Leadership and Management Development
This Framework focuses on leadership development - which is about supporting leaders in transformational change. But this cannot be considered in isolation : the change agenda needs to set the context for leadership development. If 'leadership development' is understood to be about supporting this transformational change, then that is not the same as 'management development' which is about supporting managers in transactional, operational processes, controls and problem solving.
Individuals often have to deliver both a leadership and a management role in their jobs. This is recognised in this Framework which, while focusing on leadership development, will include management development. The wider agenda of staff development is taken forward through the Lifelong Learning Strategy Working Together.
Front-line leaders to strategic leaders
Leadership is also not the preserve of a few people at 'the top'. It needs to permeate each ward team, community team, functional team etc. and support front-line leaders make a difference. The 'tone' of an organisation, however, is often set by the styles and behaviours of senior managers. They are the leadership role models for those they lead and serve. For that reason, the national actions proposed in this Framework focus on senior managers (including senior clinical leaders), with an expectation that local Boards will follow through in considering how best to continue to invest in local leadership / management development for their staff.
Clinical leadership, general management, functional management and professional leadership
The term 'clinical leadership' has taken on increasing significance across the UK. While there is no agreed definition of the term, clinical leadership is about driving service improvement and the effective management of teams to provide excellence in patient/client care. This indicates a widely distributed approach to leadership. Positional leadership needs to complement this distributed form of leadership, and vice versa. Positional leaders such as general managers often have clinical backgrounds but come from a wide range of professions, and need development support, as do functional managers - whether in information, estates, human resources, finance or other areas. 'Professional leadership' is another important concept in this context, and professional development for staff is a significant agenda nationally and locally across NHSScotland.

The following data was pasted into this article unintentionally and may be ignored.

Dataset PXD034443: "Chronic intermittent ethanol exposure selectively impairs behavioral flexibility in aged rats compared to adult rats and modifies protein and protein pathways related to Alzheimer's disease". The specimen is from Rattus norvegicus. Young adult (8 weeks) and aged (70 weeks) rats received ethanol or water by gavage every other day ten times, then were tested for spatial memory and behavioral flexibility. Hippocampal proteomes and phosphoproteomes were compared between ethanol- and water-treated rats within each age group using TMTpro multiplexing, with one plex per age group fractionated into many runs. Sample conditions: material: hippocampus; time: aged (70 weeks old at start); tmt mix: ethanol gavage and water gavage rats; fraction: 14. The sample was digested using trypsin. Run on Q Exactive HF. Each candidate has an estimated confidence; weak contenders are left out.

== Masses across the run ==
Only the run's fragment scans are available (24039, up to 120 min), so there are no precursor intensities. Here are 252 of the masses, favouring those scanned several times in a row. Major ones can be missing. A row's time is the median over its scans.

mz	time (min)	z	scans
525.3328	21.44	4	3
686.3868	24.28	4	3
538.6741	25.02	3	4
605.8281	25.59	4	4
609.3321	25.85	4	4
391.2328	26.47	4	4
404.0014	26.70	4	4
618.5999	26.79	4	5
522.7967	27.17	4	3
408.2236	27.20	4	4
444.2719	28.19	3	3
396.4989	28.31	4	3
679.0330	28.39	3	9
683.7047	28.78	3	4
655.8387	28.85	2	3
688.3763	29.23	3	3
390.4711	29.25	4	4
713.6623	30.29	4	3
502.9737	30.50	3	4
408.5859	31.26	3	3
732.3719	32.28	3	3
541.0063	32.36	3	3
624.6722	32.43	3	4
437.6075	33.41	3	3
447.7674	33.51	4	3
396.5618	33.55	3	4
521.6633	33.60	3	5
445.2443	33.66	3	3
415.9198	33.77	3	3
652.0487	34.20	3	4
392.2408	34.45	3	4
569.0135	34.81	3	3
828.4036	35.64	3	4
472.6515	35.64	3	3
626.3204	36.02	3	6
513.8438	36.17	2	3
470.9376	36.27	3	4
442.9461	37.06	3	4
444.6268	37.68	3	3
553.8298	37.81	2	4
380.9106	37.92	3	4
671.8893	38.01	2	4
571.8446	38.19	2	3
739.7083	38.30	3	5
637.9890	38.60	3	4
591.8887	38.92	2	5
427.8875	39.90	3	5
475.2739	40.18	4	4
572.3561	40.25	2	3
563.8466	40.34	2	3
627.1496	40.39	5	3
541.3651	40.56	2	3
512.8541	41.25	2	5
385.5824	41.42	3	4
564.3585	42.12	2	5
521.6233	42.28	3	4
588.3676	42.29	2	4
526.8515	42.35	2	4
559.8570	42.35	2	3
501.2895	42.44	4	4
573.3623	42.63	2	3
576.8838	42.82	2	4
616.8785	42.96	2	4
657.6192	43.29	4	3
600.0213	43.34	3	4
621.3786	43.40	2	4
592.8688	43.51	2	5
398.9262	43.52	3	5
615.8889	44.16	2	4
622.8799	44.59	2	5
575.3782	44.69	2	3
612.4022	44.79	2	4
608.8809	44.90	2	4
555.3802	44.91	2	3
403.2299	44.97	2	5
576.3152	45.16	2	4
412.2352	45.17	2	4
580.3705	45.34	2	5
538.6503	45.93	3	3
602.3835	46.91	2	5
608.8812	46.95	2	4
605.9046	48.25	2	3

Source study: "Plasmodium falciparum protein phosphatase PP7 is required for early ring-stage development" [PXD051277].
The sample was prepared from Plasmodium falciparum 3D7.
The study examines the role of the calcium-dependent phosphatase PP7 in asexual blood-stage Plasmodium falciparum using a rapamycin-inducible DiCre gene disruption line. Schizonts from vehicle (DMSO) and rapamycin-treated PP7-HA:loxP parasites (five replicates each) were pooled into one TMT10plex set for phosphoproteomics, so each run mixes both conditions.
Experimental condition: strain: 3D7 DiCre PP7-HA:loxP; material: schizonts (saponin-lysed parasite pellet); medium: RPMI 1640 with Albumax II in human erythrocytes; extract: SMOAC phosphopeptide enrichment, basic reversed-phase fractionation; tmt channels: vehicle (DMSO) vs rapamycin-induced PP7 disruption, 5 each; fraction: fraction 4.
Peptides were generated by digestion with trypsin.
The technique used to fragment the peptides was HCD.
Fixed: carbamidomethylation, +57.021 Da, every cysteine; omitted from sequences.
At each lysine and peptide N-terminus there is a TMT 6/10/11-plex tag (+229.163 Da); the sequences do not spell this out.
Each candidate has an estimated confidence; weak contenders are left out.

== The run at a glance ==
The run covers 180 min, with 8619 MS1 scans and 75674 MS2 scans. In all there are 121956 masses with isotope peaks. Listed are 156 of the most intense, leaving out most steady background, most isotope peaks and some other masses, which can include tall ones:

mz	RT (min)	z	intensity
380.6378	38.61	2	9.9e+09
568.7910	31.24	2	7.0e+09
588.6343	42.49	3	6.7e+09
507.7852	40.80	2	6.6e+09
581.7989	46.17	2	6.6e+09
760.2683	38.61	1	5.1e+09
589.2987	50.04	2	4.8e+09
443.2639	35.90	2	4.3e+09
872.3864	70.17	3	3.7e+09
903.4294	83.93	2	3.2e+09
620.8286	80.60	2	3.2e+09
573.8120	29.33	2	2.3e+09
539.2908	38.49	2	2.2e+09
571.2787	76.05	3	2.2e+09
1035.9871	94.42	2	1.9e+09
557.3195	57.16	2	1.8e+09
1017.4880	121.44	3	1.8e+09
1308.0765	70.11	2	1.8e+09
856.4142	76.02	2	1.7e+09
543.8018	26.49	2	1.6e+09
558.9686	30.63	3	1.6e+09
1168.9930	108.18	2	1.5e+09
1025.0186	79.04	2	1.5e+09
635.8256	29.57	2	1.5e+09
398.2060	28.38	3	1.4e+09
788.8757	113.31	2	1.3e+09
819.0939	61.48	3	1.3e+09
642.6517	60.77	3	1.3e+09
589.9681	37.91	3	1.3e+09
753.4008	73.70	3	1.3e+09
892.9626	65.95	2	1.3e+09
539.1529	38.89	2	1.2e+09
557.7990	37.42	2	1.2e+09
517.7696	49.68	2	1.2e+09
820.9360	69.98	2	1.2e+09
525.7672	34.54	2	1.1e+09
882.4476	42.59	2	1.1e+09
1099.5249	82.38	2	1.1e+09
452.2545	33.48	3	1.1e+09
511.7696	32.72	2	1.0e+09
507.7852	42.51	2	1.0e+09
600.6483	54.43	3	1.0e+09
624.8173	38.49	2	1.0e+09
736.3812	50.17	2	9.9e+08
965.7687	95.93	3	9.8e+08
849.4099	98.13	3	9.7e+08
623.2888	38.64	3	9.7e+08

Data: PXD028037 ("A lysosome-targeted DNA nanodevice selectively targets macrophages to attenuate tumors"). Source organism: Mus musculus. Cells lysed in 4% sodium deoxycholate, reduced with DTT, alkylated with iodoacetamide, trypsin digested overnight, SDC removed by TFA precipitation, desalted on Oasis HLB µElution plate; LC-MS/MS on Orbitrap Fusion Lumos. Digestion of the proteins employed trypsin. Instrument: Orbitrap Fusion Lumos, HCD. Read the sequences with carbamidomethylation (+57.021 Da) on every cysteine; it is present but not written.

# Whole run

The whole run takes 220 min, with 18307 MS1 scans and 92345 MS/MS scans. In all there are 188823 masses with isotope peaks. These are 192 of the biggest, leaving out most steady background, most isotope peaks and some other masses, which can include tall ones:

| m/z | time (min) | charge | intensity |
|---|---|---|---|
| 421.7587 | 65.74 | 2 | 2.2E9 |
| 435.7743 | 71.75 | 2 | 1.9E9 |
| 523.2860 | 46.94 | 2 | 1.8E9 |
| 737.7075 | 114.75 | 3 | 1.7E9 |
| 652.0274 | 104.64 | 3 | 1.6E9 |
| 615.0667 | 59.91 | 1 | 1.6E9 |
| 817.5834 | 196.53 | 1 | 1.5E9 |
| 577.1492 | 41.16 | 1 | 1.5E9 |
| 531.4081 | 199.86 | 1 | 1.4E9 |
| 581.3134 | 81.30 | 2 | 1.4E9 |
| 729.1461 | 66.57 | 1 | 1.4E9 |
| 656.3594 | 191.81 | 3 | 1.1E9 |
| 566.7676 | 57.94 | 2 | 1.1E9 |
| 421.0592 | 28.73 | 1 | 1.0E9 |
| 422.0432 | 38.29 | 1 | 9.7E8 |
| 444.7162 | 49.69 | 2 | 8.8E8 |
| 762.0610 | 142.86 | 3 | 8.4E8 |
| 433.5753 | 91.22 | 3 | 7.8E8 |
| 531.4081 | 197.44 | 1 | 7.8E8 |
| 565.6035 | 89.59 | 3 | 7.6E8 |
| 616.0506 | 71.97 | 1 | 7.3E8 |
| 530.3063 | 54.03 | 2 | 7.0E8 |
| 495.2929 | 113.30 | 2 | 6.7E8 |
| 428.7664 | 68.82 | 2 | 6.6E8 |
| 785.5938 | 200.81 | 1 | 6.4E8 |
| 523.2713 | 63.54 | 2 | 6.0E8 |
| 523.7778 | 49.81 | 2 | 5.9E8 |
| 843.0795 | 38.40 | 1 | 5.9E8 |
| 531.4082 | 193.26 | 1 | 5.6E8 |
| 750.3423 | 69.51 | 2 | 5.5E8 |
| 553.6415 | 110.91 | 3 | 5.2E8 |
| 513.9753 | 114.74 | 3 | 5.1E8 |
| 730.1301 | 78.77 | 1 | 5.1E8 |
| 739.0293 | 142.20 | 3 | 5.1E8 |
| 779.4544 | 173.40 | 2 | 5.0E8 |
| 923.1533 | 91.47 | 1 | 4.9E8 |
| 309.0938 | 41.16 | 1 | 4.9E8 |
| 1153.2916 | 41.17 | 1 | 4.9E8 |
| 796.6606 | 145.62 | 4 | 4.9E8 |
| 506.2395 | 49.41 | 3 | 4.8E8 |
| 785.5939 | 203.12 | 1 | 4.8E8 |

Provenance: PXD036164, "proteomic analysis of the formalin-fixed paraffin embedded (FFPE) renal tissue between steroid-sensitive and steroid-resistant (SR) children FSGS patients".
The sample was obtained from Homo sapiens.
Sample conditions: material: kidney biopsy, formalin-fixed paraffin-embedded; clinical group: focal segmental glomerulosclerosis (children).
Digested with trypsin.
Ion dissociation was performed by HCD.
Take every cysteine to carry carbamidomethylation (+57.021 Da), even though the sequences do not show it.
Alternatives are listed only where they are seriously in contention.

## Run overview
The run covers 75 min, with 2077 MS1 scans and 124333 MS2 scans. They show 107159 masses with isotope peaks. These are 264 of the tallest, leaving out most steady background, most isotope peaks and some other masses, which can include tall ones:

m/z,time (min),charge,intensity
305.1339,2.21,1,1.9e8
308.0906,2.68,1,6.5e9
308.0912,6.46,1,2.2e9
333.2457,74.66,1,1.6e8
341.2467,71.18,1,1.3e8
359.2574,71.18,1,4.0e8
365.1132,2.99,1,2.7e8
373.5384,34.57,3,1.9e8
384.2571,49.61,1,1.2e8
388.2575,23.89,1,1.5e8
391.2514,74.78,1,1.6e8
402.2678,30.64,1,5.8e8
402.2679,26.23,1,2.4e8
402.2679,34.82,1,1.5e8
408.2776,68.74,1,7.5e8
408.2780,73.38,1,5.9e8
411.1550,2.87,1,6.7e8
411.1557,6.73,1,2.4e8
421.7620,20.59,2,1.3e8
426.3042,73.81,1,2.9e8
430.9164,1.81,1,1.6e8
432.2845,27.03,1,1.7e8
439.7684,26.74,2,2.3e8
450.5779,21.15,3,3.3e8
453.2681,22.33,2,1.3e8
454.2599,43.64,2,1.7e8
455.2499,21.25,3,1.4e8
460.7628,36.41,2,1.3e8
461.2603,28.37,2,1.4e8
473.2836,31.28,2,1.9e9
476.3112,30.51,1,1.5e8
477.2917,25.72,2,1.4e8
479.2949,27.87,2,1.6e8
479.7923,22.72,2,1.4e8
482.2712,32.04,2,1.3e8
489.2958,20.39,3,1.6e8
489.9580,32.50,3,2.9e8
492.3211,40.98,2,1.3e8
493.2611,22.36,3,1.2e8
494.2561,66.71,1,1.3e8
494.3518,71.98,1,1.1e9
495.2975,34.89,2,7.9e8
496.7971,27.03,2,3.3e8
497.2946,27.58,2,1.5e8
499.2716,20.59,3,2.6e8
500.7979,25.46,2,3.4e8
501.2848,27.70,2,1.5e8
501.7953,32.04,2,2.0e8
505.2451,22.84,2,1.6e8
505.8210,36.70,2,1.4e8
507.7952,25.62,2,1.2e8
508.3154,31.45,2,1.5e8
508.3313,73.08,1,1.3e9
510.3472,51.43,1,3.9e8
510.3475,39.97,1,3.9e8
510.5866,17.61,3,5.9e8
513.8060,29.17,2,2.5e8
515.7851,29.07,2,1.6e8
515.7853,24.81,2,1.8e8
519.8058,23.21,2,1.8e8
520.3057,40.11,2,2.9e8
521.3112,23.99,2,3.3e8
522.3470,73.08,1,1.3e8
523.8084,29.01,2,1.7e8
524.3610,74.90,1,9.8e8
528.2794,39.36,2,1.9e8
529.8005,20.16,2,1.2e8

It is not, however, the place of this Framework to determine how local organisations understand these different leadership concepts, and determine effective relationships, accountabilities and responsibilities across different types of leaders/managers. It is, however, appropriate to establish the principle that, as multi-disciplinary teams deliver services to patients and clients, and as groups of teams deliver organisational and system goals, so development should be based on the principle of team and multi-disciplinary learning to support the drive to service transformation.
While leadership development for a specific profession or group, or with a specific emphasis has its place, it is important to guard against development in silos and cherry-picking aspects of leadership / management development unless appropriate. The wider the understanding of all aspects of leadership / management, and the more professional and organisational barriers that are overcome by developing leaders across boundaries (both within organisations and across the wider public sector) the better - for patients/clients and the individuals alike. This Framework therefore will provide a universally applicable description of NHSScotland leadership qualities for all leaders - which can provide a basis for recruitment, personal development planning, individual / team performance review and training delivery. It will also make difficult judgements about the critical areas for investment nationally (which will not satisfy all needs and aspirations), and deliver against those.
Individuals and Teams